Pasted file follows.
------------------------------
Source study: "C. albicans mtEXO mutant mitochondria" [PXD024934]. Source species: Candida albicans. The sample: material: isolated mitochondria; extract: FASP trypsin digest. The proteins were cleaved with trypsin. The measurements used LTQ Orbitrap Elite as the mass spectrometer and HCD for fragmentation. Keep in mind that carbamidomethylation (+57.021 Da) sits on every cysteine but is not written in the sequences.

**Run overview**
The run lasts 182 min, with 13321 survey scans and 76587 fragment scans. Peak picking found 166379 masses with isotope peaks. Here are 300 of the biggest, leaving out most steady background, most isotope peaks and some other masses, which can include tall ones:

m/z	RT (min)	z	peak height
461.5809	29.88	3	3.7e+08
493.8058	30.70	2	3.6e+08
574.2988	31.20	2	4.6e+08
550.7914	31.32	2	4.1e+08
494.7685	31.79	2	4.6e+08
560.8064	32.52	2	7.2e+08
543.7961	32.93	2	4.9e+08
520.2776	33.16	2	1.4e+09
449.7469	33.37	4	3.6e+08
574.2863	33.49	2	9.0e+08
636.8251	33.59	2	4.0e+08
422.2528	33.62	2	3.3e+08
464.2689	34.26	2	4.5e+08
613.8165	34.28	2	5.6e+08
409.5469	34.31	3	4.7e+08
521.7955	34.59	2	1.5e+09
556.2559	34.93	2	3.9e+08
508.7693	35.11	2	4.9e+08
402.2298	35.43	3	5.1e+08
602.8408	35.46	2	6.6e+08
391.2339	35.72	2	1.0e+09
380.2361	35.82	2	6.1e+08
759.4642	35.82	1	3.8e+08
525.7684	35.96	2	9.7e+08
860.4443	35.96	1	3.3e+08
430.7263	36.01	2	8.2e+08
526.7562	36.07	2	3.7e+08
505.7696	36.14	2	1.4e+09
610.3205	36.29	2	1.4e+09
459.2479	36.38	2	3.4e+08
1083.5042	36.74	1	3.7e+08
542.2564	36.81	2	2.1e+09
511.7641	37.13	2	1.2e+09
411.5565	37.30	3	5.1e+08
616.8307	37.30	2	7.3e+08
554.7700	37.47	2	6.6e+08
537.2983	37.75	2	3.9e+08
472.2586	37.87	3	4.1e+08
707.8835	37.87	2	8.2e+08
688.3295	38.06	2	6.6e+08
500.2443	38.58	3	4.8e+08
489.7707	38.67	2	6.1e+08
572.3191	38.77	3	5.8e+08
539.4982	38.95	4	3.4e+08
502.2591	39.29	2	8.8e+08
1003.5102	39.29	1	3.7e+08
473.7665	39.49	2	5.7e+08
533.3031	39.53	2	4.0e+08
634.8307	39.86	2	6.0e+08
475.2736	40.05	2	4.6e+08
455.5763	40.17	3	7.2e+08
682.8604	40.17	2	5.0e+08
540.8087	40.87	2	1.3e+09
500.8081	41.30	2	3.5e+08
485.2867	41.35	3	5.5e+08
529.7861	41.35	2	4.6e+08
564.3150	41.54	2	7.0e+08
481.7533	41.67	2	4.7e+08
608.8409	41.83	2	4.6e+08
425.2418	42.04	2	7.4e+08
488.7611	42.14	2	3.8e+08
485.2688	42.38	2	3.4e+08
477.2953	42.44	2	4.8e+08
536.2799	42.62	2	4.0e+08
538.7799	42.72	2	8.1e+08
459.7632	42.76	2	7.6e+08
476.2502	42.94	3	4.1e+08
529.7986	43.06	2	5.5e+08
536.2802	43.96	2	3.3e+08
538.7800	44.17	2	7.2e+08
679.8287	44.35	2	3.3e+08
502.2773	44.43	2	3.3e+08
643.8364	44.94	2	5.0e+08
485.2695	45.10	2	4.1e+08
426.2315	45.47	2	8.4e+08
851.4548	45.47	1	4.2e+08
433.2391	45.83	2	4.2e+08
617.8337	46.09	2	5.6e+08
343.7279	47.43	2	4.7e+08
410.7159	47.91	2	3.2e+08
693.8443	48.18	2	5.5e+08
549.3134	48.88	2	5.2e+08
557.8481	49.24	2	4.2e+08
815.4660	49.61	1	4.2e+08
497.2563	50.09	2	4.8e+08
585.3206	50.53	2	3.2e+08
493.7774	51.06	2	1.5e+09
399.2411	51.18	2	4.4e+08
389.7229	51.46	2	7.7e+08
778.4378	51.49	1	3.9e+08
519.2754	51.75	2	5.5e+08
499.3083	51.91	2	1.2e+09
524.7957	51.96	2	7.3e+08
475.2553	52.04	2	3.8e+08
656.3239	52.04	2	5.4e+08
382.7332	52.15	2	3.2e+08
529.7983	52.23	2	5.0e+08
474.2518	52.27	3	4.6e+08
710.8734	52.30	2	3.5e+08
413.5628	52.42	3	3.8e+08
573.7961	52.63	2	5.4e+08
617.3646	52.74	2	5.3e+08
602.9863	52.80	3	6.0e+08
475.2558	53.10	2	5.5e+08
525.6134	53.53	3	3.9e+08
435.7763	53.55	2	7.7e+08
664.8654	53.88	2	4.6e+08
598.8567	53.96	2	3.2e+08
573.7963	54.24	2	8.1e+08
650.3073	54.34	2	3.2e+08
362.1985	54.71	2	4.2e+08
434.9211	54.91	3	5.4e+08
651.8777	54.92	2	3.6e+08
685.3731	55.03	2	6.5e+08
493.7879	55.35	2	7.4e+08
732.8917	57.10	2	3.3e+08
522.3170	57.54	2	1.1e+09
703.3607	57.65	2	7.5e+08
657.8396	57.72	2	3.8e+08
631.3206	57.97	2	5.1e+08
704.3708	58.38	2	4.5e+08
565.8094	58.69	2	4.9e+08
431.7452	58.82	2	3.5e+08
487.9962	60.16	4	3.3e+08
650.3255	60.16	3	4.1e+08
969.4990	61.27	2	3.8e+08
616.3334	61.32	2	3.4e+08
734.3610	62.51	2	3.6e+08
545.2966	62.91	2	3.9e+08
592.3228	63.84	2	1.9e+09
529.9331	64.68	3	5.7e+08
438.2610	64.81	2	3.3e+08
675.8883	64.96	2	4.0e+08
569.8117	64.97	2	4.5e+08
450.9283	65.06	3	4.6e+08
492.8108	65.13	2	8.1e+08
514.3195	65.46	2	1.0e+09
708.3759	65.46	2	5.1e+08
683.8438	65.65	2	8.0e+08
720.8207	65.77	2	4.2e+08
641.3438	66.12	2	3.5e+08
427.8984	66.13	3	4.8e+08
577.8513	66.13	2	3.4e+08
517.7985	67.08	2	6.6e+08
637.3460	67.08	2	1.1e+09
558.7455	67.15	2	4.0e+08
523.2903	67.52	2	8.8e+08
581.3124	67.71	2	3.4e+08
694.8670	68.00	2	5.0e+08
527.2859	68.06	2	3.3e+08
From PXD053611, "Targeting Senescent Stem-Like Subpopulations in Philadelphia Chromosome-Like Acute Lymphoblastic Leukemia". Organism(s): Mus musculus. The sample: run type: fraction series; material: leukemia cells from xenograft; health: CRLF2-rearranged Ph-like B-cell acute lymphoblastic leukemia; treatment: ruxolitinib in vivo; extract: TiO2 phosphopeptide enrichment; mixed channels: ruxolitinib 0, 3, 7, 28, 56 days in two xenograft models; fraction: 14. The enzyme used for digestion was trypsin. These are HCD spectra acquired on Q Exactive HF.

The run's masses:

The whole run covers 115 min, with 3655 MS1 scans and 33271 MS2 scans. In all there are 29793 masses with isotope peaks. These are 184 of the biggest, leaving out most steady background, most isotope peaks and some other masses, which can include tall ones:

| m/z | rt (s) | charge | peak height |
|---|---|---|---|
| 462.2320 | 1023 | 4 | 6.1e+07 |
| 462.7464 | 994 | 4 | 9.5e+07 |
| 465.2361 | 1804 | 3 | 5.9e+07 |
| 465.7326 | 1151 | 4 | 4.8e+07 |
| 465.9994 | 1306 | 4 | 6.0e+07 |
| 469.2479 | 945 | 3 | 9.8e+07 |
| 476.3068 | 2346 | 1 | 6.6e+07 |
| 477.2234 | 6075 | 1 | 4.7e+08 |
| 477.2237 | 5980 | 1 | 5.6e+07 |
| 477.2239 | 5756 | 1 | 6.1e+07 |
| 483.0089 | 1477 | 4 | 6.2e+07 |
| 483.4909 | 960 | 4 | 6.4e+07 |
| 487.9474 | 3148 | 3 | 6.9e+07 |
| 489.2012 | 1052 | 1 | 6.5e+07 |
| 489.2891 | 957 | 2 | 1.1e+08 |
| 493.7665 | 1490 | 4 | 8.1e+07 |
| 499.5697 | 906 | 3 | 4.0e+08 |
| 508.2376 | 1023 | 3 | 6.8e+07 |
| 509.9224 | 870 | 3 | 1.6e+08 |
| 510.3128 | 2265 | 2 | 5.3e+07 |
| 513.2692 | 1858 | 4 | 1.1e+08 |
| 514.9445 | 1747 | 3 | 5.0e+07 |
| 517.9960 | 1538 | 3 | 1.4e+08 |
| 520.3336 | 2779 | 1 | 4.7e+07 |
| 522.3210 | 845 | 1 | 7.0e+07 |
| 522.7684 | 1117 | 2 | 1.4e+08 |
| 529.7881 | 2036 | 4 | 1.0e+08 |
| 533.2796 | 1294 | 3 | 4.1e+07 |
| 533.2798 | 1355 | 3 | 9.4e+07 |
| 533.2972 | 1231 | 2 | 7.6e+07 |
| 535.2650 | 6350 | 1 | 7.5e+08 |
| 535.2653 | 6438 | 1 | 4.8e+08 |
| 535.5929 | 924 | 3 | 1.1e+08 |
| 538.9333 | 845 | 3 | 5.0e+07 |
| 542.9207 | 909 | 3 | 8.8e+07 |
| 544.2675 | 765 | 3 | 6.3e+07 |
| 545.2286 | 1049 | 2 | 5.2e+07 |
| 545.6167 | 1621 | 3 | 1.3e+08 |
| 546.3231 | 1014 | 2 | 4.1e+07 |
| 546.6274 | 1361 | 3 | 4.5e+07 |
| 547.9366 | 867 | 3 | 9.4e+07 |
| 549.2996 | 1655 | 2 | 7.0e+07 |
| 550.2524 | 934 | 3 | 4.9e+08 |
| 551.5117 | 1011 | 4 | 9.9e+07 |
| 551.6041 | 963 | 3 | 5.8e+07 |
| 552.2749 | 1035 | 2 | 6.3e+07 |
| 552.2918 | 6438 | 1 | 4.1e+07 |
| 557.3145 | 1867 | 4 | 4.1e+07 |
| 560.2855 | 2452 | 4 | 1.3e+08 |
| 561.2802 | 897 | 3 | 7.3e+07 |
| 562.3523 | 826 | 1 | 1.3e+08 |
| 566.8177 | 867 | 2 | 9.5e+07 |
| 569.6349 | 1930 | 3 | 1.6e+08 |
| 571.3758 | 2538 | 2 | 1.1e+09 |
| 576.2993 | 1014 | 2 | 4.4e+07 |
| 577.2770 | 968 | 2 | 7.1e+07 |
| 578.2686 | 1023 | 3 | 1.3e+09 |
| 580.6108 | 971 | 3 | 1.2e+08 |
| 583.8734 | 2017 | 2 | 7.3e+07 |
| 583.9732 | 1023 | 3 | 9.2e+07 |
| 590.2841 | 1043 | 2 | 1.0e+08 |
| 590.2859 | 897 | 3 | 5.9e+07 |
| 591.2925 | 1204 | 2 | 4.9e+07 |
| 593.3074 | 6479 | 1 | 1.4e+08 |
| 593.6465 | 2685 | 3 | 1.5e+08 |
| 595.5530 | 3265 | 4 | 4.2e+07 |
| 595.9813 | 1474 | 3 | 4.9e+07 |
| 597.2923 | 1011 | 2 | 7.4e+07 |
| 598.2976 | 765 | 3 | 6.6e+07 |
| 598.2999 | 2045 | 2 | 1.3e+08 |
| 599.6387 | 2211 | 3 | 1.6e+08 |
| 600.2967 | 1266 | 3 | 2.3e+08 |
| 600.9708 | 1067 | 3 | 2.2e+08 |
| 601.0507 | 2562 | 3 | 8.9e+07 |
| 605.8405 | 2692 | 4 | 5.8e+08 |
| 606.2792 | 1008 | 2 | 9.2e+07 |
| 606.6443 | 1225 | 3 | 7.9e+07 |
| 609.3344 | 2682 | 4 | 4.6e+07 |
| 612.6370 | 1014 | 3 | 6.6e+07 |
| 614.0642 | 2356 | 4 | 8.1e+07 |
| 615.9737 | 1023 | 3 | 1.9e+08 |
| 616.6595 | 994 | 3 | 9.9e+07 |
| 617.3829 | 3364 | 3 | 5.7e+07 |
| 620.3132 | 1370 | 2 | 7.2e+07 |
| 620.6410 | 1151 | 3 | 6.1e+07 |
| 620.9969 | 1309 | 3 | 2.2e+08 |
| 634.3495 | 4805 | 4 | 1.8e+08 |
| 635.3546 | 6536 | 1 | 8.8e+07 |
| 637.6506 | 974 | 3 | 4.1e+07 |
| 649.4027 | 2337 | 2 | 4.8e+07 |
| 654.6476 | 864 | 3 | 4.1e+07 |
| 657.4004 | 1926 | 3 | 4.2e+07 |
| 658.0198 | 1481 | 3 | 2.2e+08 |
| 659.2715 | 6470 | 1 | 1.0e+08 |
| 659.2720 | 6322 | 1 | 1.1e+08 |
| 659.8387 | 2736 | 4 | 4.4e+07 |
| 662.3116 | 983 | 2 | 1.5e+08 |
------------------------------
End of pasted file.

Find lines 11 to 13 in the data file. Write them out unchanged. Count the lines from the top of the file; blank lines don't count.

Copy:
543.7961	32.93	2	4.9e+08
520.2776	33.16	2	1.4e+09
449.7469	33.37	4	3.6e+08